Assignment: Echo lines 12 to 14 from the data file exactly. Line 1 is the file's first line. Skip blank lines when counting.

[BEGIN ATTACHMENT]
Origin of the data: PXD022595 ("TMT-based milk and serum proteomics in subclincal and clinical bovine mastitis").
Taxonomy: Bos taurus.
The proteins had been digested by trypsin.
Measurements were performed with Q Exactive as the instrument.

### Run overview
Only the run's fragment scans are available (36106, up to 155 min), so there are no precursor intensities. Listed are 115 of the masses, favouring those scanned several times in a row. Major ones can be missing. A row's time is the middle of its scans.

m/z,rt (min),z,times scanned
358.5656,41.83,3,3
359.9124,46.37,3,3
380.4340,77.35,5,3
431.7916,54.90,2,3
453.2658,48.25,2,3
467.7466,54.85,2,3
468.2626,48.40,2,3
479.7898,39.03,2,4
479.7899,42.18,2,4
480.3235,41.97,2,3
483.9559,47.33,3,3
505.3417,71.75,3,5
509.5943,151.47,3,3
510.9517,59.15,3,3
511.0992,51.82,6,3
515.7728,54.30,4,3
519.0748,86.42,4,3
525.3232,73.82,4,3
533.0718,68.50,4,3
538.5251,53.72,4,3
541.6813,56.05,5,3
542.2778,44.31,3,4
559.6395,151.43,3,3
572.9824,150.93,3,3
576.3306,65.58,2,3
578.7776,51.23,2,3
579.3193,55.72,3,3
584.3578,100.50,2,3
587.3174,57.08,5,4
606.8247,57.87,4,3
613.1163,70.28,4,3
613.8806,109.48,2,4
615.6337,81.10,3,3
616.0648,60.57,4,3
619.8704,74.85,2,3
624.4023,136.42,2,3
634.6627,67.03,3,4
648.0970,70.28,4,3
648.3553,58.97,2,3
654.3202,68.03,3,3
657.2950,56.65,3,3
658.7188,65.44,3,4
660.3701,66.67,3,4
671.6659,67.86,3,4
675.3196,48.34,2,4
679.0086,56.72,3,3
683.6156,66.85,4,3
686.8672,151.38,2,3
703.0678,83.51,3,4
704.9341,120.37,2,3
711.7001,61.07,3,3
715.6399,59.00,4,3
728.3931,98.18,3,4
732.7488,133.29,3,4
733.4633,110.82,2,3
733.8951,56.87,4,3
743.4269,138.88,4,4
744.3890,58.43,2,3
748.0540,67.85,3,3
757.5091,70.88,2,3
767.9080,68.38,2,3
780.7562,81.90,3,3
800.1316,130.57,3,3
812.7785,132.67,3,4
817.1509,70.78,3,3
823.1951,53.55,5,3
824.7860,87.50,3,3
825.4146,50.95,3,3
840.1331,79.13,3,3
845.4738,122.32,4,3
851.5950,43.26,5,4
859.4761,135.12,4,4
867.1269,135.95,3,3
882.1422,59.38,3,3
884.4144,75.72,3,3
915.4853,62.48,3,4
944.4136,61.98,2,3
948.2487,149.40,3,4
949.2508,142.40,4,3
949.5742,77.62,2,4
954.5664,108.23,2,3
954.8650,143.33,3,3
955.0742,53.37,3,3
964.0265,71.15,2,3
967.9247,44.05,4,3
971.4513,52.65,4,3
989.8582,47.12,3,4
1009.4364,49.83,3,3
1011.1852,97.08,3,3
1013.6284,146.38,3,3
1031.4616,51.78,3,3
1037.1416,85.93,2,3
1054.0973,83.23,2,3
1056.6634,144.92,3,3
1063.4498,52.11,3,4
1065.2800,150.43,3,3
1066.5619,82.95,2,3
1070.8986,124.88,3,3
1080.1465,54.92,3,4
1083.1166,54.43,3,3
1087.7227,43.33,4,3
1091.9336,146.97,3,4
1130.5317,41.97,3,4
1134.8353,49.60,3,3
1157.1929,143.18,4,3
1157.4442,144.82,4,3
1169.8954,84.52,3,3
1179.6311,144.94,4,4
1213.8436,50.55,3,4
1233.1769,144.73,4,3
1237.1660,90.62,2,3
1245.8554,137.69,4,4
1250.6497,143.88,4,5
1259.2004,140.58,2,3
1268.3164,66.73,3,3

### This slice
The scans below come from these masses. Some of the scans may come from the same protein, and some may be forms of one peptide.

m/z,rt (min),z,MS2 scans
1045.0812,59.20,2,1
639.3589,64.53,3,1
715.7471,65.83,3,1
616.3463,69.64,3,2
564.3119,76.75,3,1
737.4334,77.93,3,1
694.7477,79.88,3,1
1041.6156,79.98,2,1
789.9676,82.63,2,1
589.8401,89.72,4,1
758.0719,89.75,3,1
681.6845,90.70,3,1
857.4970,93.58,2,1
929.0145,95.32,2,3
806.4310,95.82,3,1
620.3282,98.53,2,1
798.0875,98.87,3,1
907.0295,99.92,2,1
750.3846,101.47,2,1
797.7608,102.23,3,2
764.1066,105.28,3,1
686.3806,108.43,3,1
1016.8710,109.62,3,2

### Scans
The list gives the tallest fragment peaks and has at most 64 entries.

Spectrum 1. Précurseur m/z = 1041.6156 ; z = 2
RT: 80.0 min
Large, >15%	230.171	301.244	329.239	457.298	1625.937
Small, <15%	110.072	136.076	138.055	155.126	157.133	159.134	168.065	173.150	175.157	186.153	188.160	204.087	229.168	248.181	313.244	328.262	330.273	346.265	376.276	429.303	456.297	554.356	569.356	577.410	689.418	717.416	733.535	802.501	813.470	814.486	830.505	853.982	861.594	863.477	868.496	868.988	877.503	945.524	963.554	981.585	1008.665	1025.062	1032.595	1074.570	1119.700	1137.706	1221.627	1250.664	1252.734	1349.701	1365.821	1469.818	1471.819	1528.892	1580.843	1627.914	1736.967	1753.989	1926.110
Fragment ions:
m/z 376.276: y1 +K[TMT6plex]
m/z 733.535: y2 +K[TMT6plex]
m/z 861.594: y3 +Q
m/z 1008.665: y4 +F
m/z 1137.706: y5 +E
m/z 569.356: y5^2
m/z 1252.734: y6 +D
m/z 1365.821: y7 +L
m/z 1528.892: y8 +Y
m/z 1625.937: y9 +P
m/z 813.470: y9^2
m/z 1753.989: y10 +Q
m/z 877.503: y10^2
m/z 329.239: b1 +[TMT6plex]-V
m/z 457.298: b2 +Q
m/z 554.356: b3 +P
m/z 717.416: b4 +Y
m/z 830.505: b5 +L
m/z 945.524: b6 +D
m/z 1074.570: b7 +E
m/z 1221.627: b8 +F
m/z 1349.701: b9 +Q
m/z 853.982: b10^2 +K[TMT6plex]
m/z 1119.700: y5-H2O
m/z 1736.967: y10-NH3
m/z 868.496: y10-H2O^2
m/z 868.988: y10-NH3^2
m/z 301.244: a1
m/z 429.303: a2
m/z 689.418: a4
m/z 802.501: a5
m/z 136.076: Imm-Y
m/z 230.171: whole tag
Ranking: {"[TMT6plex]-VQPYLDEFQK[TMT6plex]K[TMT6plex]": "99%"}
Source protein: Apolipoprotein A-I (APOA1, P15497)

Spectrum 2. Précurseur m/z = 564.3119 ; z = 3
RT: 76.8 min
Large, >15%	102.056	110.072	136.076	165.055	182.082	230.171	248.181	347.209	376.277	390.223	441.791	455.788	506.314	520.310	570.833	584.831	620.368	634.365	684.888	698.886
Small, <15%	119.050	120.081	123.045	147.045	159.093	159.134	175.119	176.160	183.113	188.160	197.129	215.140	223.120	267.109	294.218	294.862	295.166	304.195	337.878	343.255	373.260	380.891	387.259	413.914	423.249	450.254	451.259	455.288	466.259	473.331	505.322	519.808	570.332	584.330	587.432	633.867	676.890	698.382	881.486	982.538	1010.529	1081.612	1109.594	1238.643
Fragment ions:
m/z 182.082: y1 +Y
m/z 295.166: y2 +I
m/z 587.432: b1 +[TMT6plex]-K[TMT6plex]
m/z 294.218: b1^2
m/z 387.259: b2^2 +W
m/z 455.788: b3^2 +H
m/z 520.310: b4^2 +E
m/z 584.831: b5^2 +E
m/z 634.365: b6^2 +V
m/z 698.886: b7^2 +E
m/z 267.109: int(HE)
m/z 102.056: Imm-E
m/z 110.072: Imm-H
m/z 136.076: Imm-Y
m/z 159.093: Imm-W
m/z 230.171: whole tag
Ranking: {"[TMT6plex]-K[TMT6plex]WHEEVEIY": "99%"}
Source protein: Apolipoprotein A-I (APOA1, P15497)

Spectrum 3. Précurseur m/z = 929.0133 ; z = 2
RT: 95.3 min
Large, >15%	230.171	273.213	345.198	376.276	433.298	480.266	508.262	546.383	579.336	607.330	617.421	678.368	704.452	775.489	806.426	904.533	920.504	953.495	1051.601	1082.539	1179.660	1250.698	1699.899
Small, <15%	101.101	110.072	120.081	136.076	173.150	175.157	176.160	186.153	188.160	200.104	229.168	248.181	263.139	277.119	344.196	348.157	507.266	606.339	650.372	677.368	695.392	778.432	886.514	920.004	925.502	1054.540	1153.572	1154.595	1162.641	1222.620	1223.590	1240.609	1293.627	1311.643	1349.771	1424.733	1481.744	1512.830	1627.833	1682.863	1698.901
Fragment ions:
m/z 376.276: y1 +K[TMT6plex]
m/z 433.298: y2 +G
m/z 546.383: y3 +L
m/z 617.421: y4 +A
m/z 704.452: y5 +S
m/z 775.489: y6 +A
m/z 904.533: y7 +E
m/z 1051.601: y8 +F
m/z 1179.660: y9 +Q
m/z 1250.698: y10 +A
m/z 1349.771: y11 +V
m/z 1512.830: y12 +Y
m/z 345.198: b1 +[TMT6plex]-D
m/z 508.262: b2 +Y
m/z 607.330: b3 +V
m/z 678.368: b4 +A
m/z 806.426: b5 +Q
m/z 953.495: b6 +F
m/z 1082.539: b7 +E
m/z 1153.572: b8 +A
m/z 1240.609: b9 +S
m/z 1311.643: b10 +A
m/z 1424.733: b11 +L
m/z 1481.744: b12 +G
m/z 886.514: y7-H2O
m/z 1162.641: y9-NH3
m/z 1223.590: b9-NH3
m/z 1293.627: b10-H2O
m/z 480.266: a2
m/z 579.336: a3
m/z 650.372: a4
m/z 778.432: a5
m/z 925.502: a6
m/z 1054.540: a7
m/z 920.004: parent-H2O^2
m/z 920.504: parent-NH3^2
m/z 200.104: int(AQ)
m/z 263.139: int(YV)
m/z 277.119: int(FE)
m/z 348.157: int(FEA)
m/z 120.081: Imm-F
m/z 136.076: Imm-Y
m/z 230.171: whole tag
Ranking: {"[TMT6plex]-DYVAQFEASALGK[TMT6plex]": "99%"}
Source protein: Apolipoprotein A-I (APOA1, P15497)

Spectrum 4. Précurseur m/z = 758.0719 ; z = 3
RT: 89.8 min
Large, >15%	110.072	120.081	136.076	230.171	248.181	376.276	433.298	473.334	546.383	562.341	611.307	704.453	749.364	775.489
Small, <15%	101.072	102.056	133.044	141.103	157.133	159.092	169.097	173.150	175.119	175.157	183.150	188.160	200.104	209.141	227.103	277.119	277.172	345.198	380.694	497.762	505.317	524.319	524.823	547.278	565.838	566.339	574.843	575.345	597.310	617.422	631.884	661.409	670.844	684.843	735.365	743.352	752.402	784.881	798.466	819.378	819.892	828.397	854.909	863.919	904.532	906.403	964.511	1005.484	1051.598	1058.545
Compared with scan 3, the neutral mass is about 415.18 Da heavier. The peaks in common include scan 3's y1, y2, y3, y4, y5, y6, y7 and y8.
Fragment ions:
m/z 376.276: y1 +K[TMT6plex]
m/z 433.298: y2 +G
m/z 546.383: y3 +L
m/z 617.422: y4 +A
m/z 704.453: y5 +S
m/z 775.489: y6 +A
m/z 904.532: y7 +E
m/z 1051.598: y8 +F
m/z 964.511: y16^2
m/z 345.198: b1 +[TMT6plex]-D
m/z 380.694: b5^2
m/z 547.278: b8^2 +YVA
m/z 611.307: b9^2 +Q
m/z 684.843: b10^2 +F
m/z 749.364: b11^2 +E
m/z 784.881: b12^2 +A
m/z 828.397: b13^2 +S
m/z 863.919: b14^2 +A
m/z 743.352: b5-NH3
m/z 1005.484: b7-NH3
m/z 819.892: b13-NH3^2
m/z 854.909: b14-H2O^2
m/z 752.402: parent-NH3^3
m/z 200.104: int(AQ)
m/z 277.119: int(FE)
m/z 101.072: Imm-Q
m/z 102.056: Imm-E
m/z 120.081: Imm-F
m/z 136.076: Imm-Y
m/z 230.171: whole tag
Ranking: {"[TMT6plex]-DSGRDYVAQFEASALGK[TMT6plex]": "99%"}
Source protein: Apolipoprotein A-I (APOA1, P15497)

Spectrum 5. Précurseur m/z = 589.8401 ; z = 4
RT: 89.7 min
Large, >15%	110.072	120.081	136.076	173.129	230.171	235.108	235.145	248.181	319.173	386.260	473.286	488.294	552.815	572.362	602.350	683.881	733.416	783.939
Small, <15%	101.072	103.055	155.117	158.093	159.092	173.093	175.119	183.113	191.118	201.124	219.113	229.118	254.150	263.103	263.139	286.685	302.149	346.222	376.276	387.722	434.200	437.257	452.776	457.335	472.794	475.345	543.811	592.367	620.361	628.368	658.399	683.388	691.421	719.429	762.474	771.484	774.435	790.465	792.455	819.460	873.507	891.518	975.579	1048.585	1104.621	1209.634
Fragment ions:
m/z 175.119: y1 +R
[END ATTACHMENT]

453.2658,48.25,2,3
467.7466,54.85,2,3
468.2626,48.40,2,3